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Honors & Awards

Each year English majors and minors have the opportunity to earn membership in two honor societies and win awards based on their research and writing abilities.


Creative & Critical Writing Awards

Journalism Awards & Scholarships

Recipients of 2024 IWU Creative Writing Awards:

Illinois Wesleyan University Department of English Prize for Short Fiction

Winner: MJ Soria for “Lifestyle Tips”

Honorable Mention: Asia B. Rogers for “Just Once"

Judge: Jac Jemc

About Soira’s work, Jemc writes: “Soria's story employs a voice that is unmistakably assured. There is humor and irony in the way the character of Nessa moves through the absurd spaces of contemporary life. Soria creates an atmosphere that is at once sinister and flippant, causing the reader to wonder if Nessa is capable of identifying the real threats surrounding her or if an unidentified risk lurks just outside of her awareness. A nihilism lines the story, asking, what does it matter?”

IWU Department of English Prize for Short Fiction judge Jac Jemc is the author of three novels and two collections of short fiction. Her most recent novel is Empty Theater. Her work has received many honors, including a fellowship from the Guggenheim Foundation. Jemc teaches creative writing at UC San Diego.

Peter J. Theune Memorial Essay Prize

Winner: Brook Pacchetti for “New Year, Same Place” and “Paternity Scandal at the Funeral”
Honorable Mention: Van Le for “A Communistic McDonald’s Advertisement”
Judge: Rachel Jamison Webster

About Pacchetti’s essays, Webster writes, “I chose these essays for their shapeliness. Both are written about knotty and complex family situations, but the author has a sense of how to hone them to keep the reader’s attention and to focus, ultimately, on psychological awareness. Pacchetti varies her sentence length and achieves a pleasing and clarified prose rhythm. This approachable style contrasts nicely with the essays’ emotional complexity. The essays illuminate hard-won truths about life and family, about what we owe to others and to ourselves.”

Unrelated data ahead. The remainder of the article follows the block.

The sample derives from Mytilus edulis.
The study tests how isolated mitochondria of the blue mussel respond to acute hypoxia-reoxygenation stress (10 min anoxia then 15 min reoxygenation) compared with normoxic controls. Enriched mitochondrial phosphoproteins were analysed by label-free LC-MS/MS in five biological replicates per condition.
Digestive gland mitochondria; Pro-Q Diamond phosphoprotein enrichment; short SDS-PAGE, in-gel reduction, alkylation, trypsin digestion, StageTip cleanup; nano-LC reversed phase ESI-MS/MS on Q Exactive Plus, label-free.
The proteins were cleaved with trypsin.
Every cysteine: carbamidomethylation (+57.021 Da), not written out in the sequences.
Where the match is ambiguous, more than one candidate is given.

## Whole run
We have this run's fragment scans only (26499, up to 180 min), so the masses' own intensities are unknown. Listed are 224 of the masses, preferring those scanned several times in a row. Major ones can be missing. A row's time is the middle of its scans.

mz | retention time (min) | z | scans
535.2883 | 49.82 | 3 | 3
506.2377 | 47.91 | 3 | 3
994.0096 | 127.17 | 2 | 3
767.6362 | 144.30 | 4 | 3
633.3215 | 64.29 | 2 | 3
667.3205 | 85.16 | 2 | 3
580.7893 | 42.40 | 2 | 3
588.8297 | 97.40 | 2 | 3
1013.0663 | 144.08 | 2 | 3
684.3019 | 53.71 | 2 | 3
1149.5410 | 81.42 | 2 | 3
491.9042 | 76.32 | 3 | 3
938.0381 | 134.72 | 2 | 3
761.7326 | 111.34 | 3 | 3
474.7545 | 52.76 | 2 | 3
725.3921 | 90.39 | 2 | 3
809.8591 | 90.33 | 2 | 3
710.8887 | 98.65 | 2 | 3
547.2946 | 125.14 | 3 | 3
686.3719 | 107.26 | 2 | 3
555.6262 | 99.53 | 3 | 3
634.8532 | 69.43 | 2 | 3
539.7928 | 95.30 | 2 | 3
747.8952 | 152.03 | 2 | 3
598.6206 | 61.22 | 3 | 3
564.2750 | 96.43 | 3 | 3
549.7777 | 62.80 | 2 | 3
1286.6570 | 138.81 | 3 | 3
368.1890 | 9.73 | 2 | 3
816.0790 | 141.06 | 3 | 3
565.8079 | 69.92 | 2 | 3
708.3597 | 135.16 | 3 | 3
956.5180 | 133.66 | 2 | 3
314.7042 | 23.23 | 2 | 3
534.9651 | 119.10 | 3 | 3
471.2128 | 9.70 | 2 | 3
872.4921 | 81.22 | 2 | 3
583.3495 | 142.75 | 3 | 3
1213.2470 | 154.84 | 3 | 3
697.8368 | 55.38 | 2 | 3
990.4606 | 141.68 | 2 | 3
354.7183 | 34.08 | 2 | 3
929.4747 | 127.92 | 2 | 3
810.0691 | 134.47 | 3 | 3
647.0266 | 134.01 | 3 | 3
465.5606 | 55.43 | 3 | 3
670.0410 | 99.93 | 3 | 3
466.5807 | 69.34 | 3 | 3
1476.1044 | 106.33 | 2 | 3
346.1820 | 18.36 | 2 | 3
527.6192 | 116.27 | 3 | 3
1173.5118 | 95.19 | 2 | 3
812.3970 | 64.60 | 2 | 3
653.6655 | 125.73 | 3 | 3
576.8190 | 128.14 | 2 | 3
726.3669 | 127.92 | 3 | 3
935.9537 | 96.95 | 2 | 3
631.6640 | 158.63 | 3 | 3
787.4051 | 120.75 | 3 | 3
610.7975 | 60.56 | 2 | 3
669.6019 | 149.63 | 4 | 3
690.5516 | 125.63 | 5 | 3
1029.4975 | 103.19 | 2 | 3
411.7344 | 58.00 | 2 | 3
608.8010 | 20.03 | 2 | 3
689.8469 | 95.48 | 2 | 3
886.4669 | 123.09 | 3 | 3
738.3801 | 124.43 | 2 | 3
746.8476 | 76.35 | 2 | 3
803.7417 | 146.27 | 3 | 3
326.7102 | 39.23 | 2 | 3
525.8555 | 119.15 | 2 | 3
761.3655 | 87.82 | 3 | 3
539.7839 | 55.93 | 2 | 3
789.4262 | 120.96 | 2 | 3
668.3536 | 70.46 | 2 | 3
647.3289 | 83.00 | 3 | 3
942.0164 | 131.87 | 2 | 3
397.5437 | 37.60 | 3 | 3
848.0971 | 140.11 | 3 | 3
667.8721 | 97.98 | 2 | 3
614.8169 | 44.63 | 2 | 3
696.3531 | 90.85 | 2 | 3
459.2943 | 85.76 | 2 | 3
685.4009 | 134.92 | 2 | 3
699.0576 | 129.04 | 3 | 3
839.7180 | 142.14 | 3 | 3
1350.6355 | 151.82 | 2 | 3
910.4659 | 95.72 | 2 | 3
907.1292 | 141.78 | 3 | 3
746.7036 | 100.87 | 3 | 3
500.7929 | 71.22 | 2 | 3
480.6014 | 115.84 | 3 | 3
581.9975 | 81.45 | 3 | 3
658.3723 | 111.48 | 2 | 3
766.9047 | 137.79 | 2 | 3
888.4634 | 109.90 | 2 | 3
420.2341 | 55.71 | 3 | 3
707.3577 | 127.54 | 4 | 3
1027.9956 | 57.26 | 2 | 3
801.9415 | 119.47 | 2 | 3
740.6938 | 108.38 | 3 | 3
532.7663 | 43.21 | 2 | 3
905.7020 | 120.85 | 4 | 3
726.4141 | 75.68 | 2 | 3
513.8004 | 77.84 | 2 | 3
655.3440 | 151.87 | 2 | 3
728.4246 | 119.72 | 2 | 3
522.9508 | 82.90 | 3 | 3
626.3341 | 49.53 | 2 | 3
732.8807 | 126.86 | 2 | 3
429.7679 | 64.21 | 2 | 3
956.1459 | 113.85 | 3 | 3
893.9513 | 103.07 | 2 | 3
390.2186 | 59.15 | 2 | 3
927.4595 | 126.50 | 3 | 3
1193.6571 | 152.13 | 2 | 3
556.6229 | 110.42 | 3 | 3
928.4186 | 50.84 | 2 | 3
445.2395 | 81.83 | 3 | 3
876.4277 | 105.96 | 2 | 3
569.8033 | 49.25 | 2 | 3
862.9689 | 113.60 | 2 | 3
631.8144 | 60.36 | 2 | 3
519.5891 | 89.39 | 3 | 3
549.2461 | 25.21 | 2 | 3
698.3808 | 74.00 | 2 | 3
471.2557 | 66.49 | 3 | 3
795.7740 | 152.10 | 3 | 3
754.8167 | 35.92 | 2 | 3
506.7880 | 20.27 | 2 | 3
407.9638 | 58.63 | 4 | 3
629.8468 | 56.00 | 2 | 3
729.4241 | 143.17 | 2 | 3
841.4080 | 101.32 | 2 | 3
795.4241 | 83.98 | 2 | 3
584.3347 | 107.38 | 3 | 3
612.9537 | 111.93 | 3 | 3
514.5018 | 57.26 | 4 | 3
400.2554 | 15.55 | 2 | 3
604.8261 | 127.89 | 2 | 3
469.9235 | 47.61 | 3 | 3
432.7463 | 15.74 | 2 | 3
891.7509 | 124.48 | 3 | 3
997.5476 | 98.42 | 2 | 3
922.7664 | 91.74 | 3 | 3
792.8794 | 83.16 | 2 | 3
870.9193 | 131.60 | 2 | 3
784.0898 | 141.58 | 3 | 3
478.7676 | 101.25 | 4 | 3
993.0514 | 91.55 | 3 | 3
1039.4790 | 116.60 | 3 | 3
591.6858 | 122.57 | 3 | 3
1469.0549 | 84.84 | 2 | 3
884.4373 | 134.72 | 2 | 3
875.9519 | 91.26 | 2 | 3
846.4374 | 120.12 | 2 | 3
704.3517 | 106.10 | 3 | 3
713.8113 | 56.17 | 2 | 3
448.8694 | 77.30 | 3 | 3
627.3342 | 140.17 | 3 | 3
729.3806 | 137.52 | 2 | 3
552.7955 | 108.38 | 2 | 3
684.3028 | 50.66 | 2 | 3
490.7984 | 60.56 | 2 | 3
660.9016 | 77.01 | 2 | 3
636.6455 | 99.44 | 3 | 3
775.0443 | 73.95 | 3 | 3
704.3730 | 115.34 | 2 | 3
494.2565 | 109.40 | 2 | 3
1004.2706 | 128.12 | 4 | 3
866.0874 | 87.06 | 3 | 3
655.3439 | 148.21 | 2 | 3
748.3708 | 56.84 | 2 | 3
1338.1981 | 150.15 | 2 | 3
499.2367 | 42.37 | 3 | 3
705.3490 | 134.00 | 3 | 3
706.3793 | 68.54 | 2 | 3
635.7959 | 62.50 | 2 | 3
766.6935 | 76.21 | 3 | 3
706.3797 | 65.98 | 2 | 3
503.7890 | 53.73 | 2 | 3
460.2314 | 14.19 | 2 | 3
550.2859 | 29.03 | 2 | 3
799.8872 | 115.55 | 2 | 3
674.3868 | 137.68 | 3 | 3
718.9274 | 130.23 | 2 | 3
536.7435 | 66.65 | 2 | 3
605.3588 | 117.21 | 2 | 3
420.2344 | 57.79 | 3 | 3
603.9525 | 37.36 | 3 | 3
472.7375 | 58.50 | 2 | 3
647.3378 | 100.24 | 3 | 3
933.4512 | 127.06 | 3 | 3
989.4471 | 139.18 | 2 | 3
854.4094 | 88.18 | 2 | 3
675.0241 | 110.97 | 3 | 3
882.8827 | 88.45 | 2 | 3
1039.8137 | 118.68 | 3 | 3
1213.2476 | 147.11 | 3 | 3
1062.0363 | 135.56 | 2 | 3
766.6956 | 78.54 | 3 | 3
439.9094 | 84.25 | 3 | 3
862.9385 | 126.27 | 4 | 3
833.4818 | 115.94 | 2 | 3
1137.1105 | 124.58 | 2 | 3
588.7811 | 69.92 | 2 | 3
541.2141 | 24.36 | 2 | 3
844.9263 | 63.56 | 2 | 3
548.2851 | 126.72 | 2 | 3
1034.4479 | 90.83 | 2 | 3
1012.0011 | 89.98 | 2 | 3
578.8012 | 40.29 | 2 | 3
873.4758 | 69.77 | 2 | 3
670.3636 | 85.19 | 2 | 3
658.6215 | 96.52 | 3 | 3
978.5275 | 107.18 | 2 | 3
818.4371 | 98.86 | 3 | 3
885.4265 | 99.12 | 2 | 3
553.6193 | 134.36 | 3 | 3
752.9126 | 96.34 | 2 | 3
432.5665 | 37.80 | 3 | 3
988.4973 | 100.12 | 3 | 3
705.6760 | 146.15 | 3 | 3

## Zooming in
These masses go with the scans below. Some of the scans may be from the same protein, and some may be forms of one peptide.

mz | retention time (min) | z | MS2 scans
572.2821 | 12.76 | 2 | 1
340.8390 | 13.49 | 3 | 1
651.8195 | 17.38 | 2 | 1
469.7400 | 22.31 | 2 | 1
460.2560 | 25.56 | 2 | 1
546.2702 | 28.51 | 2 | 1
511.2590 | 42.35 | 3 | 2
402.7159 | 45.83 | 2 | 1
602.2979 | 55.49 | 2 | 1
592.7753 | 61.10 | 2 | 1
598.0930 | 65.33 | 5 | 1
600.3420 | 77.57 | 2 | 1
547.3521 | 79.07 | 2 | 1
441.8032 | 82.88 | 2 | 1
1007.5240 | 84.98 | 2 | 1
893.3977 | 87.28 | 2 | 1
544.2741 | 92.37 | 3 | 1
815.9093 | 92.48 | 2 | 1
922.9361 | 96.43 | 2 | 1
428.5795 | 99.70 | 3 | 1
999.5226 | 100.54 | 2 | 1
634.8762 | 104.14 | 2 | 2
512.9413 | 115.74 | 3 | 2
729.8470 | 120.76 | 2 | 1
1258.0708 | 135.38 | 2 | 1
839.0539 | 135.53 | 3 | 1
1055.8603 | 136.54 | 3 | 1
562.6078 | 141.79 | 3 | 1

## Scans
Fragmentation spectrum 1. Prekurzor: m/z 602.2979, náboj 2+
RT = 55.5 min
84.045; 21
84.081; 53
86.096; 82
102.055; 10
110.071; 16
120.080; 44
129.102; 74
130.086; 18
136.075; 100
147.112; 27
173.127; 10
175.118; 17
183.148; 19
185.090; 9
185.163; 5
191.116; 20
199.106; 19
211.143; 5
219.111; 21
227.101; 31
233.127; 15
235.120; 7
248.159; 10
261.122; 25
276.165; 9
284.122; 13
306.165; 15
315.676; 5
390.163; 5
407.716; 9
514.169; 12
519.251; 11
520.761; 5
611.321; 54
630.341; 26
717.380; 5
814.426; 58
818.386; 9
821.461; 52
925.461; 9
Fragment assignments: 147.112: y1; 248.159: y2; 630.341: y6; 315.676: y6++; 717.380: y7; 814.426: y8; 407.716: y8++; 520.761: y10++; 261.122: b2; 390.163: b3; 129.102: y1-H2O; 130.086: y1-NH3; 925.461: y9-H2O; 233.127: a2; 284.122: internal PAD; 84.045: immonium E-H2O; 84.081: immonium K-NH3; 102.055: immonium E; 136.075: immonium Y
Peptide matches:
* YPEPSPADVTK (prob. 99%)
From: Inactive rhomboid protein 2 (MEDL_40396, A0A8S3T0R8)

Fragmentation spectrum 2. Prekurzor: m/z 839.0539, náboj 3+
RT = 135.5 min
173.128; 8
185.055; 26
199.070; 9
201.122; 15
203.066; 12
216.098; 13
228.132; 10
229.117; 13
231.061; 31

Peter J. Theune Memorial Essay Prize judge Rachel Jamison Webster is the author of five books, most recently Benjamin Banneker and Us: Eleven Generations of an American Family, hailed as a Best Book of 2023 by The New Yorker. She teaches at Northwestern University.

Arthur W. Hinners & Louise Hinners Sipfle Poetry Prize presented by the Academy of American Poets

Winner: Farah Bassyouni
Judge: Diego Báez
Of Bassyouni’s poems, Báez writes, “In lyrics that are intimately tender and burning with insight, Farah Bassyouni's poems navigate the spaces between mothers and daughters, between English and Arabic, between chance encounters with the divine at O'Hare Airport and afterthoughts of international students on a Greyhound bus (‘i wonder what they’d think about Palestine’). Whether whispering words for ‘mercy’ and ‘love’ in Arabic, or conjuring the alimentary comforts of home (olive branches, tea with milk, lemon, and honey), Bassyouni asserts a lyrical legacy all her own, at once brightly hopeful and defiantly sincere: ‘i am the land you couldn't burn / the souls you couldn't steal / i am the love you couldn't take away.’”

Arthur W. Hinners & Louise Hinners Sipfle Poetry Prize judge Diego Báez is the author of the poetry collection Yaguarete White. His work has received many honors, including fellowships from CantoMundo and the Poetry Foundation’s Incubator for Community-Engaged Poets. He teaches at the City Colleges of Chicago.

Michael Theune - Robert Harrington Endowed Professor of English and Chair of English

Department - English